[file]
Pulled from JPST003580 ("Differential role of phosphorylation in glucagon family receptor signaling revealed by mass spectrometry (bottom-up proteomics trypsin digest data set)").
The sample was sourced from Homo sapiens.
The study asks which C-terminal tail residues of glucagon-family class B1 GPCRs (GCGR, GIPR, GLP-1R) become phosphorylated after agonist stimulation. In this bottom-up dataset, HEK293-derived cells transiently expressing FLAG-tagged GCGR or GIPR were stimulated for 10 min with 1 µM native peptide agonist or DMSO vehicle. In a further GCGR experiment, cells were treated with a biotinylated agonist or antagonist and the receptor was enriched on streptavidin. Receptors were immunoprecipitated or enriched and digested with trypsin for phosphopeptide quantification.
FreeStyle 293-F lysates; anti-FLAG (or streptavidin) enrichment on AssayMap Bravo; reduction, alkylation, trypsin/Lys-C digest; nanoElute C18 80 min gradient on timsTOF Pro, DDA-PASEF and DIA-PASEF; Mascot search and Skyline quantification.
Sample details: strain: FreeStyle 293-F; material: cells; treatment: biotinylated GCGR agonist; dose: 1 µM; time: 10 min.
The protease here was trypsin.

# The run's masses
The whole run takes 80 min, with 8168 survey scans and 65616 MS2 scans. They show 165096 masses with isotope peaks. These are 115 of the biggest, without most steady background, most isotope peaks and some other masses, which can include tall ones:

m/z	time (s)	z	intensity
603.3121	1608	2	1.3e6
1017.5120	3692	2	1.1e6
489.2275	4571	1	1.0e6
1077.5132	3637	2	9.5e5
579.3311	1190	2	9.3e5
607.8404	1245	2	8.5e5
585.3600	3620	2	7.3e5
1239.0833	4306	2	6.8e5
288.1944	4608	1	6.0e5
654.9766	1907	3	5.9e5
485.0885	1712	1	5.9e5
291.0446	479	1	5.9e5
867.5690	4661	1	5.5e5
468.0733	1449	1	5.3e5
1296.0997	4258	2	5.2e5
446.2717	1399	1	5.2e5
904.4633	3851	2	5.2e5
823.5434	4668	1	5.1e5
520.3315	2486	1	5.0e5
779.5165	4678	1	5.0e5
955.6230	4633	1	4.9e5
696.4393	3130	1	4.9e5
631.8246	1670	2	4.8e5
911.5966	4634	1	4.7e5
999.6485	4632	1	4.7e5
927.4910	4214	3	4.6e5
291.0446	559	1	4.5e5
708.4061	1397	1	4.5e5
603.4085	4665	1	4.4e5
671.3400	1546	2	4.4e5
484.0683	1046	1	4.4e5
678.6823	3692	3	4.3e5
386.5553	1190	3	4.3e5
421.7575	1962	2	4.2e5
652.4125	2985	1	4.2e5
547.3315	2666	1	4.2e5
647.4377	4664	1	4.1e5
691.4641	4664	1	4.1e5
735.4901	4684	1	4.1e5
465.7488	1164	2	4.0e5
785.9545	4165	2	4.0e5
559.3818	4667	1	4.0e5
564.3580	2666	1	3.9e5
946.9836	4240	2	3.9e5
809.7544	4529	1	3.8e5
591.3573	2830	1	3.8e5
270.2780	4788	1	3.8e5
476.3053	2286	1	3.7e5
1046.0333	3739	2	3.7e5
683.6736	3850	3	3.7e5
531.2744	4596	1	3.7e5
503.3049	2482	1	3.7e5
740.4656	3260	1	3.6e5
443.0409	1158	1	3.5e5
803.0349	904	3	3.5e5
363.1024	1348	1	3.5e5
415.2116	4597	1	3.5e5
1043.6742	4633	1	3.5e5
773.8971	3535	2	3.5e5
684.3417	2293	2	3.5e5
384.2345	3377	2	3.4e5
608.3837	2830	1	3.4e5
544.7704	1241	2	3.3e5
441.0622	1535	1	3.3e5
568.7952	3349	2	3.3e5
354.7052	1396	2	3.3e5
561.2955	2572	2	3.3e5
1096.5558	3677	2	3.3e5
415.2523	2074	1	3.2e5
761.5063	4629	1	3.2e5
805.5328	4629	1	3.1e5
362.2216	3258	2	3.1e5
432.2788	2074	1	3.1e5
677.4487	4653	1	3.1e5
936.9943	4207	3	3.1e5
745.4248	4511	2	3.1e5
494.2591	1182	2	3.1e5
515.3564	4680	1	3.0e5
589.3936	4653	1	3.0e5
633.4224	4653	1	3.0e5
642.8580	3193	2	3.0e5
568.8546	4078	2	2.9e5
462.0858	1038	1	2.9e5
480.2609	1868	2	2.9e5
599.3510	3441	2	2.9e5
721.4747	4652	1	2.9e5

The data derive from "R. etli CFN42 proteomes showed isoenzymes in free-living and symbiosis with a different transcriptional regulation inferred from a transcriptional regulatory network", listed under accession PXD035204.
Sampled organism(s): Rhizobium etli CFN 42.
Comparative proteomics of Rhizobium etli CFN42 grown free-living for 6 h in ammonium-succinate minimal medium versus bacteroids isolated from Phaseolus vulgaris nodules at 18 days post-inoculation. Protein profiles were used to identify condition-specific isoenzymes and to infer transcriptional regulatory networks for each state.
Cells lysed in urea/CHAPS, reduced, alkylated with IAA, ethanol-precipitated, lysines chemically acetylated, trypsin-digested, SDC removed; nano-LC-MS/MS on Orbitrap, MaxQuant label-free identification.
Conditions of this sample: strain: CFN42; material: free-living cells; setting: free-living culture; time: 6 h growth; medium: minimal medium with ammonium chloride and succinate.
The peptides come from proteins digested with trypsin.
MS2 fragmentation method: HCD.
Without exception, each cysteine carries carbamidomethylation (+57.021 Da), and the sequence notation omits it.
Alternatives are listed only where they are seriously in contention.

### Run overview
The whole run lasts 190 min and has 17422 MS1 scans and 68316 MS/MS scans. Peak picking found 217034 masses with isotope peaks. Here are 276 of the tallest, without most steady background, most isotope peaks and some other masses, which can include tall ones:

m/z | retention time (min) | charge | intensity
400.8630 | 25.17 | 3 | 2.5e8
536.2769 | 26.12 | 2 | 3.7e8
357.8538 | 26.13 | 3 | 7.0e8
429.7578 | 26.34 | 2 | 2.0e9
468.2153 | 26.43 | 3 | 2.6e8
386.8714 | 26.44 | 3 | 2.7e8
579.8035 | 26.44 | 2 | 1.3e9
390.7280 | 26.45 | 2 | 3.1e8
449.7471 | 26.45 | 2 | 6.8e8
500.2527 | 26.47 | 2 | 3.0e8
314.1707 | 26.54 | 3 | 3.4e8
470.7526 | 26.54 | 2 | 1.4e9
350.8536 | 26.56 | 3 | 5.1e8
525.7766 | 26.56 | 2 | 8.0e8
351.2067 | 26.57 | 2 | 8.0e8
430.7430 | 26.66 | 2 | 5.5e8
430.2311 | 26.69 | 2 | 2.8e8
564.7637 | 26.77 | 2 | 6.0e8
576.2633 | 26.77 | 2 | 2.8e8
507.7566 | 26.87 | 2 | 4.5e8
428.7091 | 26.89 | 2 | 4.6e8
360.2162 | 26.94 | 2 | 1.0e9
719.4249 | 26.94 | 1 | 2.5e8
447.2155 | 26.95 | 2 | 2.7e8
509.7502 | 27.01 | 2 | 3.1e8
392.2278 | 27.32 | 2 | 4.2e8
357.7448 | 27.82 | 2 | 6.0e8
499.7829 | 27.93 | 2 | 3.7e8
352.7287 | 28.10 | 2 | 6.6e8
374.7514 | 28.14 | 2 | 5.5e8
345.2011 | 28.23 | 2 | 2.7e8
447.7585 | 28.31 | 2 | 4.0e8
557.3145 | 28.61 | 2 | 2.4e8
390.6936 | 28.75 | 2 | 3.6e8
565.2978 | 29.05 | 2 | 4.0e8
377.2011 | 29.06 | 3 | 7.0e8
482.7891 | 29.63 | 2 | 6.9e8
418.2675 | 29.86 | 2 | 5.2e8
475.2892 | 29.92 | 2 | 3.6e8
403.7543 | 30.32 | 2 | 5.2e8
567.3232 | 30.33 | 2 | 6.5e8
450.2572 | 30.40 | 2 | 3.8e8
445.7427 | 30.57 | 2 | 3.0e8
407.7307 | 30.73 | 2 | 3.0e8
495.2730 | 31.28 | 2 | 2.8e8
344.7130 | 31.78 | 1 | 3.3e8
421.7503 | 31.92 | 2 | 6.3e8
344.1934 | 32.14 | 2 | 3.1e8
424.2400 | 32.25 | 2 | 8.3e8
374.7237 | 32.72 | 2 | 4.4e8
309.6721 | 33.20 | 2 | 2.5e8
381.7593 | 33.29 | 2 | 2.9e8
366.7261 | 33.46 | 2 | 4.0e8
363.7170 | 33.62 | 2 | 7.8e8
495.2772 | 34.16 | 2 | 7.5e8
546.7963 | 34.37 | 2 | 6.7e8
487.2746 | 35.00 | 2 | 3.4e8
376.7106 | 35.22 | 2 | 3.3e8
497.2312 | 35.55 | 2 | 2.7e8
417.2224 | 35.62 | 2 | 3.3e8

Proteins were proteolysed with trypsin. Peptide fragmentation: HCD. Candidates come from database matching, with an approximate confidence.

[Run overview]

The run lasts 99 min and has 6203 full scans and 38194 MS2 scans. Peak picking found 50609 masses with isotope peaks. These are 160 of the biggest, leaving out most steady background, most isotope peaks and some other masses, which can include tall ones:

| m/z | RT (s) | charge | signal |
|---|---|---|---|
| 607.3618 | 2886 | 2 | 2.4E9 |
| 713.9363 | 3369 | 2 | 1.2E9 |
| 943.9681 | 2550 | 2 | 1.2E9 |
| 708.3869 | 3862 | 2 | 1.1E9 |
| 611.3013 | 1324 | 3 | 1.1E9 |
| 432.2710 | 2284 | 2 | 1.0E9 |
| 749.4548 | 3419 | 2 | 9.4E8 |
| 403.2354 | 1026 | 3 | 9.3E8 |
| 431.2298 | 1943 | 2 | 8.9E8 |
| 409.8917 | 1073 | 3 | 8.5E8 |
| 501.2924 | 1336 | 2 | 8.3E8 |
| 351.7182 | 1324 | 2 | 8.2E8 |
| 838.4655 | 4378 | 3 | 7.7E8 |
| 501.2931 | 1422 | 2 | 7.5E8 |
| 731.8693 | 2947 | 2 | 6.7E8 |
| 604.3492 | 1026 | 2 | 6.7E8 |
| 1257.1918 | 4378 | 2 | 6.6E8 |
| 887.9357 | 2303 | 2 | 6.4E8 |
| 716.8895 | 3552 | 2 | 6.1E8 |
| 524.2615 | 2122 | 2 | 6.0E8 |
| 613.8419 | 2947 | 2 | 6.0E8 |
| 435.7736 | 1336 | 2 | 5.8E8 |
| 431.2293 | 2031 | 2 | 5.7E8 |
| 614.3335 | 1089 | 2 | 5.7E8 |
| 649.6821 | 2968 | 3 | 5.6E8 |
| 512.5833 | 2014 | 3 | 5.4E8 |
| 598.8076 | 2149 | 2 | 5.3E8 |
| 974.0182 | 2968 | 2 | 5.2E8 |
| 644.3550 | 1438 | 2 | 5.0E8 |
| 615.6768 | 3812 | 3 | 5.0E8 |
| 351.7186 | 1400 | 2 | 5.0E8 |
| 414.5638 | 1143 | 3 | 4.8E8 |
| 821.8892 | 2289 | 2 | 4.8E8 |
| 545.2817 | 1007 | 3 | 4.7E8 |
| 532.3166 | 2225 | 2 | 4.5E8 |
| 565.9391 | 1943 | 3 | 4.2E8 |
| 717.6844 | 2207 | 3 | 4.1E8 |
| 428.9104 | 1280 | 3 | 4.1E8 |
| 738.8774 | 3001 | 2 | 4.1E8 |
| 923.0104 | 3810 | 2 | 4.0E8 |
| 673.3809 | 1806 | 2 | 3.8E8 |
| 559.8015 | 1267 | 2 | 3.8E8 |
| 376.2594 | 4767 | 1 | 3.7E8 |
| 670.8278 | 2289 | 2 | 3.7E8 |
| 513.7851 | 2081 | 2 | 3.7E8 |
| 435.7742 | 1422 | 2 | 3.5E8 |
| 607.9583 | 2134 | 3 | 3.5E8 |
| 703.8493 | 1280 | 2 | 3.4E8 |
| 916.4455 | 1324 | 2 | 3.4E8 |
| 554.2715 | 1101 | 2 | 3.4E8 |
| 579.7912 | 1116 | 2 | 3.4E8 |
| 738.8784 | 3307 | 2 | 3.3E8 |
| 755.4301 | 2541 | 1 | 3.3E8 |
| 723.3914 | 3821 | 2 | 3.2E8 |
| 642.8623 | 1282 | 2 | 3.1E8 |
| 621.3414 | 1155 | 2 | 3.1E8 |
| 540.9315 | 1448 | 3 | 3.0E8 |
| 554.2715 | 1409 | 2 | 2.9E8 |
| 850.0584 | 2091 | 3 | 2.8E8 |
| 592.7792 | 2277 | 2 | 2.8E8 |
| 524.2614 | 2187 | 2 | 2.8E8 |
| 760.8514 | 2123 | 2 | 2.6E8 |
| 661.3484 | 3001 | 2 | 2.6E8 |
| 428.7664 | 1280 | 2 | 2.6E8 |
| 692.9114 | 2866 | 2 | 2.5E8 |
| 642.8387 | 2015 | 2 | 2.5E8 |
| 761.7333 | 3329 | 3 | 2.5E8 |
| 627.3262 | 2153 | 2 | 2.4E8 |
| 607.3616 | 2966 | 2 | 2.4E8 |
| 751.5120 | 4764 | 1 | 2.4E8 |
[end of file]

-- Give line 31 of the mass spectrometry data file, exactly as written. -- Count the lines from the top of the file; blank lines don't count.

696.4393	3130	1	4.9e5